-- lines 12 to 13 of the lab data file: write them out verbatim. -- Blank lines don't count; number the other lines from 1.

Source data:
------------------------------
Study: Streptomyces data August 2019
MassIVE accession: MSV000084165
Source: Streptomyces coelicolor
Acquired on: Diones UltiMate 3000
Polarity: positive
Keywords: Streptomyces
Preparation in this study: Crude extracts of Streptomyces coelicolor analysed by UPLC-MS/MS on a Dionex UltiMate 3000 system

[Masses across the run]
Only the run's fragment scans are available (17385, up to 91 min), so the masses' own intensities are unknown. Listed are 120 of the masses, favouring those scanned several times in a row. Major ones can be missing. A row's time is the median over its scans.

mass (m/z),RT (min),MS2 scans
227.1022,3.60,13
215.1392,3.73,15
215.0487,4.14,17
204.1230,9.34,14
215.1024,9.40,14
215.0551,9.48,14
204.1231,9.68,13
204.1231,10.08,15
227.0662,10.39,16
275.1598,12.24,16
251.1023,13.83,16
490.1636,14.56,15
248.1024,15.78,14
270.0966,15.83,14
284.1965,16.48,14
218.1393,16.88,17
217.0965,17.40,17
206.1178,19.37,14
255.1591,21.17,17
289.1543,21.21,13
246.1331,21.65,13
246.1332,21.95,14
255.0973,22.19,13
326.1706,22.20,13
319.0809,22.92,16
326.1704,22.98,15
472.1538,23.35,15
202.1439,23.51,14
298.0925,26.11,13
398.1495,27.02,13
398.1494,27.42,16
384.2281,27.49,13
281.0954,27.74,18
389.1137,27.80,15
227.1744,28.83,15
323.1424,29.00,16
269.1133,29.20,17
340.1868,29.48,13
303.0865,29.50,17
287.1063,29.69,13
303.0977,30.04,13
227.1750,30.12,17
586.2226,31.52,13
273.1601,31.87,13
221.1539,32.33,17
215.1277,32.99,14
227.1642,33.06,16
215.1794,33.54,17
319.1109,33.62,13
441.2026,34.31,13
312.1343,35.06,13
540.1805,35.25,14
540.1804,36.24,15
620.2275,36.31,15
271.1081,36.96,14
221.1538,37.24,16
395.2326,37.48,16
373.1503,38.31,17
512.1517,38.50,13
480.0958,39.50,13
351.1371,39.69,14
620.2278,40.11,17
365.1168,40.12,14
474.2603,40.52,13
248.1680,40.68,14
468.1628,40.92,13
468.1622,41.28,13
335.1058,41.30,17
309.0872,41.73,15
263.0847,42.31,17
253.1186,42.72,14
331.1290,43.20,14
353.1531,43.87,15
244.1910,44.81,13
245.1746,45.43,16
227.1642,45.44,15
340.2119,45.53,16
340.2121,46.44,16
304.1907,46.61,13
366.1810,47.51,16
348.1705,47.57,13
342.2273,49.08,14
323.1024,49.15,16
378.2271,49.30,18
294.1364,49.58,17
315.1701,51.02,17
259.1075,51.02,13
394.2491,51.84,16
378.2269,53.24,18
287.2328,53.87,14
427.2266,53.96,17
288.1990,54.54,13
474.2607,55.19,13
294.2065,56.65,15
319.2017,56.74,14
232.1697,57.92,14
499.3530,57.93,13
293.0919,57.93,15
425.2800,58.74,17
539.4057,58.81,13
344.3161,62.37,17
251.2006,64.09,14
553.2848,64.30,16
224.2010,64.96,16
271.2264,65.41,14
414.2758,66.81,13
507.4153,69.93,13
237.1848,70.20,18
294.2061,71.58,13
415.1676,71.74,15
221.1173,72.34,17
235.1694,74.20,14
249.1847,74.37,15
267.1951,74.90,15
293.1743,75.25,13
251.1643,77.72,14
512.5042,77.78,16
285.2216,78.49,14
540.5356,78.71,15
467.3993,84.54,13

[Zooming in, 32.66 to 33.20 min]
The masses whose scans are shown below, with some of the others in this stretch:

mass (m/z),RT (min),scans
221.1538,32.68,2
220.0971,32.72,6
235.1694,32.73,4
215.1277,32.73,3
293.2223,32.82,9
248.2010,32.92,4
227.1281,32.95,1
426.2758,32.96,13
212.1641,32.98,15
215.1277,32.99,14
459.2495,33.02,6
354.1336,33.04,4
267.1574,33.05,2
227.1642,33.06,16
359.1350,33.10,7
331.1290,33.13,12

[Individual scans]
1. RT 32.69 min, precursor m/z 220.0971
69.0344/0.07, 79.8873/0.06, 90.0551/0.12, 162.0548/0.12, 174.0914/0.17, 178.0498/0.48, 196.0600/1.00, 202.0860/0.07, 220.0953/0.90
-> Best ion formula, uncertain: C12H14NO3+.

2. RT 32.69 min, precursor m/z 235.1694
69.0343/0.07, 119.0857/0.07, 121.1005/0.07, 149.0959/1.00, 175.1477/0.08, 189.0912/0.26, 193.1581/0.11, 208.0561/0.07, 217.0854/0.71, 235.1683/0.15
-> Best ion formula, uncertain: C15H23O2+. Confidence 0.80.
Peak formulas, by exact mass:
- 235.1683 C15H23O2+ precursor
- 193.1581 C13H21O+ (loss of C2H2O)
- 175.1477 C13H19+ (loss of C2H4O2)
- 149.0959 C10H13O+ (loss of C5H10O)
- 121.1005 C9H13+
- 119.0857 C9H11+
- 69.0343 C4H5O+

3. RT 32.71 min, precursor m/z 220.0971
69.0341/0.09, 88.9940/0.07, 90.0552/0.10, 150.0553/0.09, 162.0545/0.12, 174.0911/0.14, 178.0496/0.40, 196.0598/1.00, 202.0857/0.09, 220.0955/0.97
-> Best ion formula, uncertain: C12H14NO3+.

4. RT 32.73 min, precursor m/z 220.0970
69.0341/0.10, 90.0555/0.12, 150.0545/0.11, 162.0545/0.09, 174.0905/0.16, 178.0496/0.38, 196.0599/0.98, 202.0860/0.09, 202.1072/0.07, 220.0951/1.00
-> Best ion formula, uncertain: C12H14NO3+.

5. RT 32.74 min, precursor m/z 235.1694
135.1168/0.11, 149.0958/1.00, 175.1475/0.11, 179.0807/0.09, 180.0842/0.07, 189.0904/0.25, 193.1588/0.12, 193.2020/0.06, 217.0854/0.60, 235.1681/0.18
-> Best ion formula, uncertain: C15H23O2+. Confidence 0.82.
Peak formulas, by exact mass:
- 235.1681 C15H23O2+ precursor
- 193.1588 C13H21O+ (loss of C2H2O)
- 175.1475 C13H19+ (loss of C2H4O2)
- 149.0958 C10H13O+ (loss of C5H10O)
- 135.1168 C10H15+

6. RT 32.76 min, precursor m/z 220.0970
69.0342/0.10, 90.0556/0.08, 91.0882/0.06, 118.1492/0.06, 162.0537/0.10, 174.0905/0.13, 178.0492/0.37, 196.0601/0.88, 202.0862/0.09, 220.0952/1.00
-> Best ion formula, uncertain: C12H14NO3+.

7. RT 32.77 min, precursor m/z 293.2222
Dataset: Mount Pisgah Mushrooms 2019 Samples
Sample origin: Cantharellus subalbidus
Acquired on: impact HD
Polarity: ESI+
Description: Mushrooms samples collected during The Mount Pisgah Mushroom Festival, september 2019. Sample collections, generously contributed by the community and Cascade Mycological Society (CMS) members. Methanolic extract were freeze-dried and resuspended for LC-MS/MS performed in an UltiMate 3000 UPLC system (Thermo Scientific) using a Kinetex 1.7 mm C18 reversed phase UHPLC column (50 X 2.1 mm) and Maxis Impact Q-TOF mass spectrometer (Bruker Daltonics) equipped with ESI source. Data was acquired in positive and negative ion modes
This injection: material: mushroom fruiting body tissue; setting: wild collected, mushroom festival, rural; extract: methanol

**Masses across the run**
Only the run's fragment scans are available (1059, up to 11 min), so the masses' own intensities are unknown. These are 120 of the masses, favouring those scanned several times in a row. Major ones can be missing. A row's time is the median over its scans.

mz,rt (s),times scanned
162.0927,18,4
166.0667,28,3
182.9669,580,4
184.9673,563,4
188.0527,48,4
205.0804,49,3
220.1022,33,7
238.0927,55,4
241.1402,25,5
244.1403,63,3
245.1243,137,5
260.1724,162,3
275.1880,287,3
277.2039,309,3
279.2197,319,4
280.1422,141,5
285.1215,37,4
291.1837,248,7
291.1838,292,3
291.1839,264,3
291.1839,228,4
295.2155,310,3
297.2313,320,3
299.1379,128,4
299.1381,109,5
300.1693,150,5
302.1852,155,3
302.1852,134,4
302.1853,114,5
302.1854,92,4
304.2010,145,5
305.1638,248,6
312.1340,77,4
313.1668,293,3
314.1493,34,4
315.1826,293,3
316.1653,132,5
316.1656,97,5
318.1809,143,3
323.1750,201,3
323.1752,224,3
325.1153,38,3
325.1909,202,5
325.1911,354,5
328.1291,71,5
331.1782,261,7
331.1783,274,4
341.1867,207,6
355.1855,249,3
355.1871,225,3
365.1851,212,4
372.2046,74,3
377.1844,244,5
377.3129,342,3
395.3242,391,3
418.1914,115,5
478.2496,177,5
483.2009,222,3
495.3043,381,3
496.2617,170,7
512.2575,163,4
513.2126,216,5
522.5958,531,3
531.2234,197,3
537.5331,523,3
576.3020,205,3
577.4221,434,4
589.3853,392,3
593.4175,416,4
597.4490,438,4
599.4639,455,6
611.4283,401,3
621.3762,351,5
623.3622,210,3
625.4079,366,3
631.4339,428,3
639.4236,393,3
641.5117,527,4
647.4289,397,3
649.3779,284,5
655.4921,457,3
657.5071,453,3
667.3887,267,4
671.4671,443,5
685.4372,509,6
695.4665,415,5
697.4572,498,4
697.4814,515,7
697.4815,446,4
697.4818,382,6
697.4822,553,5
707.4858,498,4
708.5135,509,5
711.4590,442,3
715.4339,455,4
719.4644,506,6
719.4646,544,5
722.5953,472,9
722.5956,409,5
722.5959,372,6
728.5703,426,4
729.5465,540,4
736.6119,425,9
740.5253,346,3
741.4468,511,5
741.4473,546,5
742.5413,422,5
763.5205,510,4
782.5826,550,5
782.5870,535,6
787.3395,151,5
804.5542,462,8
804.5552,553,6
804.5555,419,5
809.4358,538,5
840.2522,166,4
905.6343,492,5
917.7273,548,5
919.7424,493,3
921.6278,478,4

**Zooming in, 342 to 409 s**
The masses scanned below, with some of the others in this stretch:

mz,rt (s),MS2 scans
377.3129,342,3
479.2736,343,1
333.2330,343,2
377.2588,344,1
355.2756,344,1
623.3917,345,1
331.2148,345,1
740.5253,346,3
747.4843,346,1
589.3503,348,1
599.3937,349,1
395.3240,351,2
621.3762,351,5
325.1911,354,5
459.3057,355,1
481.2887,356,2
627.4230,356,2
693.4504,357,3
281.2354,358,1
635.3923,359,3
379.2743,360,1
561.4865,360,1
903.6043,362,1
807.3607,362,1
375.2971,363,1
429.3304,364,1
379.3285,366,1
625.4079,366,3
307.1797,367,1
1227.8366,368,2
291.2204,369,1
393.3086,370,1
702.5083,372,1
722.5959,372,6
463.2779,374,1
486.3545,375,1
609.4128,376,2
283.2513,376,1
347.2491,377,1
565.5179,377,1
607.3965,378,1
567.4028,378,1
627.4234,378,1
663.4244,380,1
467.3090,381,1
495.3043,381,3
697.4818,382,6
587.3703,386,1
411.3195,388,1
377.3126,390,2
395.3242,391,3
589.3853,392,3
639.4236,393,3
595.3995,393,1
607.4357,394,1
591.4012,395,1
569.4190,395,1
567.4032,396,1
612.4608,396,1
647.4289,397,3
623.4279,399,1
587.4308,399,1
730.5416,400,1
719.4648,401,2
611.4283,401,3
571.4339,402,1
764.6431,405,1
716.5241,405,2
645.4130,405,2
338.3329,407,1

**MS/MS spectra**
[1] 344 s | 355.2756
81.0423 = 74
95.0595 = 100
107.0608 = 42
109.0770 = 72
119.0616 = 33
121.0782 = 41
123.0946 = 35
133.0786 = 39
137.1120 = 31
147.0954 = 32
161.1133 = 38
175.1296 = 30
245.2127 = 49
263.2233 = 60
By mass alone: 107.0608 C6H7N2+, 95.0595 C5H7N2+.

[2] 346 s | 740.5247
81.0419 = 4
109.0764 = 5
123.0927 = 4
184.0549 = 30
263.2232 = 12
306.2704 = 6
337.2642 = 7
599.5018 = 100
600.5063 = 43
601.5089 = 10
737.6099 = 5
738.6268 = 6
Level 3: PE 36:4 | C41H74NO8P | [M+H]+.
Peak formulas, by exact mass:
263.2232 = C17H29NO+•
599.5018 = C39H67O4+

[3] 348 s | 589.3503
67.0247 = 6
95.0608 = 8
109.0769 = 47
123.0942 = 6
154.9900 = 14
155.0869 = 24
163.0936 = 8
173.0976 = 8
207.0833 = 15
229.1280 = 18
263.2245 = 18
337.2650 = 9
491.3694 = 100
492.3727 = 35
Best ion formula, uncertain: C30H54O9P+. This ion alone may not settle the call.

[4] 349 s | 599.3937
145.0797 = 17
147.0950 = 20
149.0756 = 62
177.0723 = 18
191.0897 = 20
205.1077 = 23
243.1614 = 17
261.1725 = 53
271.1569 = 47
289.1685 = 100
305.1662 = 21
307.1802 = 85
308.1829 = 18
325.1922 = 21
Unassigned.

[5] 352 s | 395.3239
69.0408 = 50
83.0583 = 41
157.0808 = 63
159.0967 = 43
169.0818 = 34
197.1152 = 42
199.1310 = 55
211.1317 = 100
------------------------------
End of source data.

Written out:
215.1392,3.73,15
215.0487,4.14,17